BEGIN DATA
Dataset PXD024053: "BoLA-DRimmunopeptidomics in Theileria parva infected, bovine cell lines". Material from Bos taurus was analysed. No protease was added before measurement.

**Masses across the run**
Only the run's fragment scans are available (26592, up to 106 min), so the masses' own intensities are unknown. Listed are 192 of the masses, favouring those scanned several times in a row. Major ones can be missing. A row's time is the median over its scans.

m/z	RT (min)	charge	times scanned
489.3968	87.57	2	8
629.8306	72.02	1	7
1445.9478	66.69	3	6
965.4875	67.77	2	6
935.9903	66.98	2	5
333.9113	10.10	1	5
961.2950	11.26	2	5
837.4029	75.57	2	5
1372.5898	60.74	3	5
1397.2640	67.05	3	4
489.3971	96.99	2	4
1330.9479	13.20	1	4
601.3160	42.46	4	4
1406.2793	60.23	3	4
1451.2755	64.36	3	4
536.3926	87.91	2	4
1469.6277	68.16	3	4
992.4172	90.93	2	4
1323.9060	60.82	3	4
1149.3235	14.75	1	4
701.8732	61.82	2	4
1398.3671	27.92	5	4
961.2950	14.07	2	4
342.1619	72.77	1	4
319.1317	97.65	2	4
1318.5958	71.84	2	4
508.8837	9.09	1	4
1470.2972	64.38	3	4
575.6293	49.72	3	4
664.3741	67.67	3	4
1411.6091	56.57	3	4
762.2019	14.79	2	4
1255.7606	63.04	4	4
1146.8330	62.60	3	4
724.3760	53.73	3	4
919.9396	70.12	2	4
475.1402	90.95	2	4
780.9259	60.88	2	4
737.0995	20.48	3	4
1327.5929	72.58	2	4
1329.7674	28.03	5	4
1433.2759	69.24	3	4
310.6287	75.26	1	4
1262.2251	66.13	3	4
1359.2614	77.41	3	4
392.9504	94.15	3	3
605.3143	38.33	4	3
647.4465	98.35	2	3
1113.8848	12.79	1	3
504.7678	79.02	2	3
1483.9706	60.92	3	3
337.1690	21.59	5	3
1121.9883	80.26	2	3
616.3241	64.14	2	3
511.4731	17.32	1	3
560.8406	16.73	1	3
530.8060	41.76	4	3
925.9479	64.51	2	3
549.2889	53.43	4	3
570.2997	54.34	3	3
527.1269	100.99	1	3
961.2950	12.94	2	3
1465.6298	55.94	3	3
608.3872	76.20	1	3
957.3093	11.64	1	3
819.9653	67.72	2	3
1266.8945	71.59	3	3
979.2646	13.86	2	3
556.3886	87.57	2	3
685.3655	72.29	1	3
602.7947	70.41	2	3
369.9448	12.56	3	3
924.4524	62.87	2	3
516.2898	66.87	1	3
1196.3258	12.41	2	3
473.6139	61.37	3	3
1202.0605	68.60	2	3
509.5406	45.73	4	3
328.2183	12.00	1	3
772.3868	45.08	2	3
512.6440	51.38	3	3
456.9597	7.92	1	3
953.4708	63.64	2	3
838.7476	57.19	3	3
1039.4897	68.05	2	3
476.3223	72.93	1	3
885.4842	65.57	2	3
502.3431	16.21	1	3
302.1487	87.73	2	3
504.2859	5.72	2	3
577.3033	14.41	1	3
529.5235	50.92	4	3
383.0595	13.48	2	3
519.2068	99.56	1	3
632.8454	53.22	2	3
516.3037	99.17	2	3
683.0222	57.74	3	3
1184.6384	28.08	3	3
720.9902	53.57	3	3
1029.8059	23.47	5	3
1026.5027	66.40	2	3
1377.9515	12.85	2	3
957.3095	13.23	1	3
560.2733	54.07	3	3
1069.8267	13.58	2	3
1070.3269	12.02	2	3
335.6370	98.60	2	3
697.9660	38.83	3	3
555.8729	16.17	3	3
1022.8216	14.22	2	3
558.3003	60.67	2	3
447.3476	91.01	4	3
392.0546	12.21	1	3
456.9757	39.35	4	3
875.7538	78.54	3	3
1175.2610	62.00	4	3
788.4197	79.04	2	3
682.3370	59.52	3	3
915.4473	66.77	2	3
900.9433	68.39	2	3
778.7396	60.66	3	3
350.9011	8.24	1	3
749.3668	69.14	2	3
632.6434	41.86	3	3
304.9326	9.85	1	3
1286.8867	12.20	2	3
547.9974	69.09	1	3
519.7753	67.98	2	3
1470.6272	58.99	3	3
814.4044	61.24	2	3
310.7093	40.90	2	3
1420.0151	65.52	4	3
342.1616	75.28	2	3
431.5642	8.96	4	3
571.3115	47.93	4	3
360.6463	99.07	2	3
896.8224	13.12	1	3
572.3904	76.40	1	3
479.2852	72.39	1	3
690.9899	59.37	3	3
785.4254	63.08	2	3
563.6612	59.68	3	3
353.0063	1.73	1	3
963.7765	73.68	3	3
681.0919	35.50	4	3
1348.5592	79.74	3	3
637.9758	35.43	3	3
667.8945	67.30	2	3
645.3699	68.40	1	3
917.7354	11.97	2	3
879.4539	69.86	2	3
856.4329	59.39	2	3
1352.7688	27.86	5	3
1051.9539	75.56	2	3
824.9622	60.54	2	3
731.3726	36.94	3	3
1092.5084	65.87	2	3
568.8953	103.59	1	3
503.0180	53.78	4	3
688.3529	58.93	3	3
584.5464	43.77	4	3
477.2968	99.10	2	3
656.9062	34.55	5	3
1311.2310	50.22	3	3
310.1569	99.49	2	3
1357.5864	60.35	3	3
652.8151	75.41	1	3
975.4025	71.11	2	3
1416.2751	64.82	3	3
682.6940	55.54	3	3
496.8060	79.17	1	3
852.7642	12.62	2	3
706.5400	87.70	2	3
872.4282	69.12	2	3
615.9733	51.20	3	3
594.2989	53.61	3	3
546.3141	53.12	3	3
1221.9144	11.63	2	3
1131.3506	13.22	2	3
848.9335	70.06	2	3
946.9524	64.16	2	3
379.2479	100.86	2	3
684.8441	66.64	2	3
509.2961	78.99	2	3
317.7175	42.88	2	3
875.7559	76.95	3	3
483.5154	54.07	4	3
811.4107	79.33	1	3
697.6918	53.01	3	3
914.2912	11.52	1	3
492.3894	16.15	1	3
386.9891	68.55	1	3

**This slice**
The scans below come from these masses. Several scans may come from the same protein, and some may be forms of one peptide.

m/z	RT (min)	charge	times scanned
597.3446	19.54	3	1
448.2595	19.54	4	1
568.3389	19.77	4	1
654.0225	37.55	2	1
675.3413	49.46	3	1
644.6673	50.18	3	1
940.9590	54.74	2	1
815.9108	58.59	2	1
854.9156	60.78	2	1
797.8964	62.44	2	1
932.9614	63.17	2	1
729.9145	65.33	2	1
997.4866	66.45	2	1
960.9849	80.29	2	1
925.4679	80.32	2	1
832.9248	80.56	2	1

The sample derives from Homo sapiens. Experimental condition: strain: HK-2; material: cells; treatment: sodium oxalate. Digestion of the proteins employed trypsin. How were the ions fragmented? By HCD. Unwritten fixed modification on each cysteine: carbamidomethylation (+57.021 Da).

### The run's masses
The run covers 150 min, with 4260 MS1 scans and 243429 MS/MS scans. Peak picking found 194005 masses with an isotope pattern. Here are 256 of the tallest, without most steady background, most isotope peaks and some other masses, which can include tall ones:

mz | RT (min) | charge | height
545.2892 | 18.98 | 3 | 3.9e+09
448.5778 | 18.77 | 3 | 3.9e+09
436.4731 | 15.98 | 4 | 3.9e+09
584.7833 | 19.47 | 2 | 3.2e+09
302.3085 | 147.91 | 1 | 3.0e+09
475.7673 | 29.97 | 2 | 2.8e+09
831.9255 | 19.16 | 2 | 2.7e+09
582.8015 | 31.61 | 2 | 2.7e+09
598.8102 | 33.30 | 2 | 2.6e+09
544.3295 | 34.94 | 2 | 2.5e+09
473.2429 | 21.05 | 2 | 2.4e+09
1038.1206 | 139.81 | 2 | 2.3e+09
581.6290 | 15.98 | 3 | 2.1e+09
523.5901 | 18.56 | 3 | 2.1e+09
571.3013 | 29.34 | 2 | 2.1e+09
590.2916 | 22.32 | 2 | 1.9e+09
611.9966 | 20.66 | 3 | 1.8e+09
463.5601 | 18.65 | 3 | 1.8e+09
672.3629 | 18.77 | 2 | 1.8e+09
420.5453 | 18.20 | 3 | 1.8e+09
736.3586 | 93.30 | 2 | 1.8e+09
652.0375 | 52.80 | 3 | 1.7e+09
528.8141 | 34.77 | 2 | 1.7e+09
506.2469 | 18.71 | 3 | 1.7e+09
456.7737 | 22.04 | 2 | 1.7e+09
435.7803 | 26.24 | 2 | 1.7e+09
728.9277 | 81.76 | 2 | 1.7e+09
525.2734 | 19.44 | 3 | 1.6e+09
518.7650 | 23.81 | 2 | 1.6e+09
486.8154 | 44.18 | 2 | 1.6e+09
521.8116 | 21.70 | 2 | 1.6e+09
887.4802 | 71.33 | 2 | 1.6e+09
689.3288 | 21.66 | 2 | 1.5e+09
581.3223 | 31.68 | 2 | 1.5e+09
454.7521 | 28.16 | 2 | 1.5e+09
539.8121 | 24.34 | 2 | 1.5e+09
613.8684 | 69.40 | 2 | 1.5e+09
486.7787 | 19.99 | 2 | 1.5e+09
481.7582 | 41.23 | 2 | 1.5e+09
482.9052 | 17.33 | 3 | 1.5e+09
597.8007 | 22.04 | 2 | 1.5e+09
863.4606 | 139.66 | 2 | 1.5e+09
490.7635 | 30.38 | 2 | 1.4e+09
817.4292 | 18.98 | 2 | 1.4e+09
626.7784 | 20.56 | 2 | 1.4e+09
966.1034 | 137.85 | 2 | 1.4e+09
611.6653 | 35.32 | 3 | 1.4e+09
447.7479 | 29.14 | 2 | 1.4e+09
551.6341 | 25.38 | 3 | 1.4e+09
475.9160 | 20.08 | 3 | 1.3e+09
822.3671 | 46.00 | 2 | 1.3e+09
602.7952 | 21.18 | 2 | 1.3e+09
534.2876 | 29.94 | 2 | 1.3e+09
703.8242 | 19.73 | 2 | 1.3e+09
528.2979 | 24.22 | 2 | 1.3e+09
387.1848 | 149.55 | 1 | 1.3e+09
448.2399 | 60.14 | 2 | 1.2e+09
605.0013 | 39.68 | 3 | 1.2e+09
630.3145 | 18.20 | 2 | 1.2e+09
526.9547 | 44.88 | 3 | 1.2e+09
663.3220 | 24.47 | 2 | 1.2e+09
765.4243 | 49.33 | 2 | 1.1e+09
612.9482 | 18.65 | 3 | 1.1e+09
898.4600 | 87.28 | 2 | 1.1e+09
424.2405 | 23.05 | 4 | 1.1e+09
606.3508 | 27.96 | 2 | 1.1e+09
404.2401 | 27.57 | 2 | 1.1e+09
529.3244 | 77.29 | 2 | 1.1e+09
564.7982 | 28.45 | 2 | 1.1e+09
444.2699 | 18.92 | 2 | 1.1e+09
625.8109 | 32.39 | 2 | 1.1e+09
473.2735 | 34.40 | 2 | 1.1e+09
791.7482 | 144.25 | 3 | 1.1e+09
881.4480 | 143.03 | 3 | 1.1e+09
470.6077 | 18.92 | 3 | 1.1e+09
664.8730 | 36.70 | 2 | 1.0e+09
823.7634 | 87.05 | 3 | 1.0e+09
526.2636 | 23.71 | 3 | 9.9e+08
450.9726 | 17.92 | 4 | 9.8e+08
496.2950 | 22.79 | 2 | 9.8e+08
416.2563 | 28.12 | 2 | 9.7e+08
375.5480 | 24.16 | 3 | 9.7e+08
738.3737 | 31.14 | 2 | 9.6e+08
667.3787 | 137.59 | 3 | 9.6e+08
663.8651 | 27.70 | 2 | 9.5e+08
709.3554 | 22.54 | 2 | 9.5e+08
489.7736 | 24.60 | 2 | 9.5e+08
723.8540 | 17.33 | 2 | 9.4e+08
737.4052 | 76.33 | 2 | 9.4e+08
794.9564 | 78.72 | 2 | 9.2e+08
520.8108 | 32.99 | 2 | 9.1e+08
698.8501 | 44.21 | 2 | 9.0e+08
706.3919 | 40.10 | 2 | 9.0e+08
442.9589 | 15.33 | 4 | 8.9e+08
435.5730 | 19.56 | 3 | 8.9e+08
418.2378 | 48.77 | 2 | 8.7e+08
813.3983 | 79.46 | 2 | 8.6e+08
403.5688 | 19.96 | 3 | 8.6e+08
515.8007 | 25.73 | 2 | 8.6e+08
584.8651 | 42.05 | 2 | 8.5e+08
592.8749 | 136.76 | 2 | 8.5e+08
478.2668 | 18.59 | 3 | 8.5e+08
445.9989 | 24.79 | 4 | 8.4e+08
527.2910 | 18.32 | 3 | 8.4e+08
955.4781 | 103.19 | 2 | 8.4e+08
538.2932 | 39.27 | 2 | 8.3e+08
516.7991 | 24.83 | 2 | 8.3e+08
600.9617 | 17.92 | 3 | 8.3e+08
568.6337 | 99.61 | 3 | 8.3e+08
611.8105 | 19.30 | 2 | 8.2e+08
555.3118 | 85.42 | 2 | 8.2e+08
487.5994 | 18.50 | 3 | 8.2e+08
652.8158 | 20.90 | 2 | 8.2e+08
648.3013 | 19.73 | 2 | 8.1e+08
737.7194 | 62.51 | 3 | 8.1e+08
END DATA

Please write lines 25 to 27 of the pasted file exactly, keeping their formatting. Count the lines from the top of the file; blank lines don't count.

701.8732	61.82	2	4
1398.3671	27.92	5	4
961.2950	14.07	2	4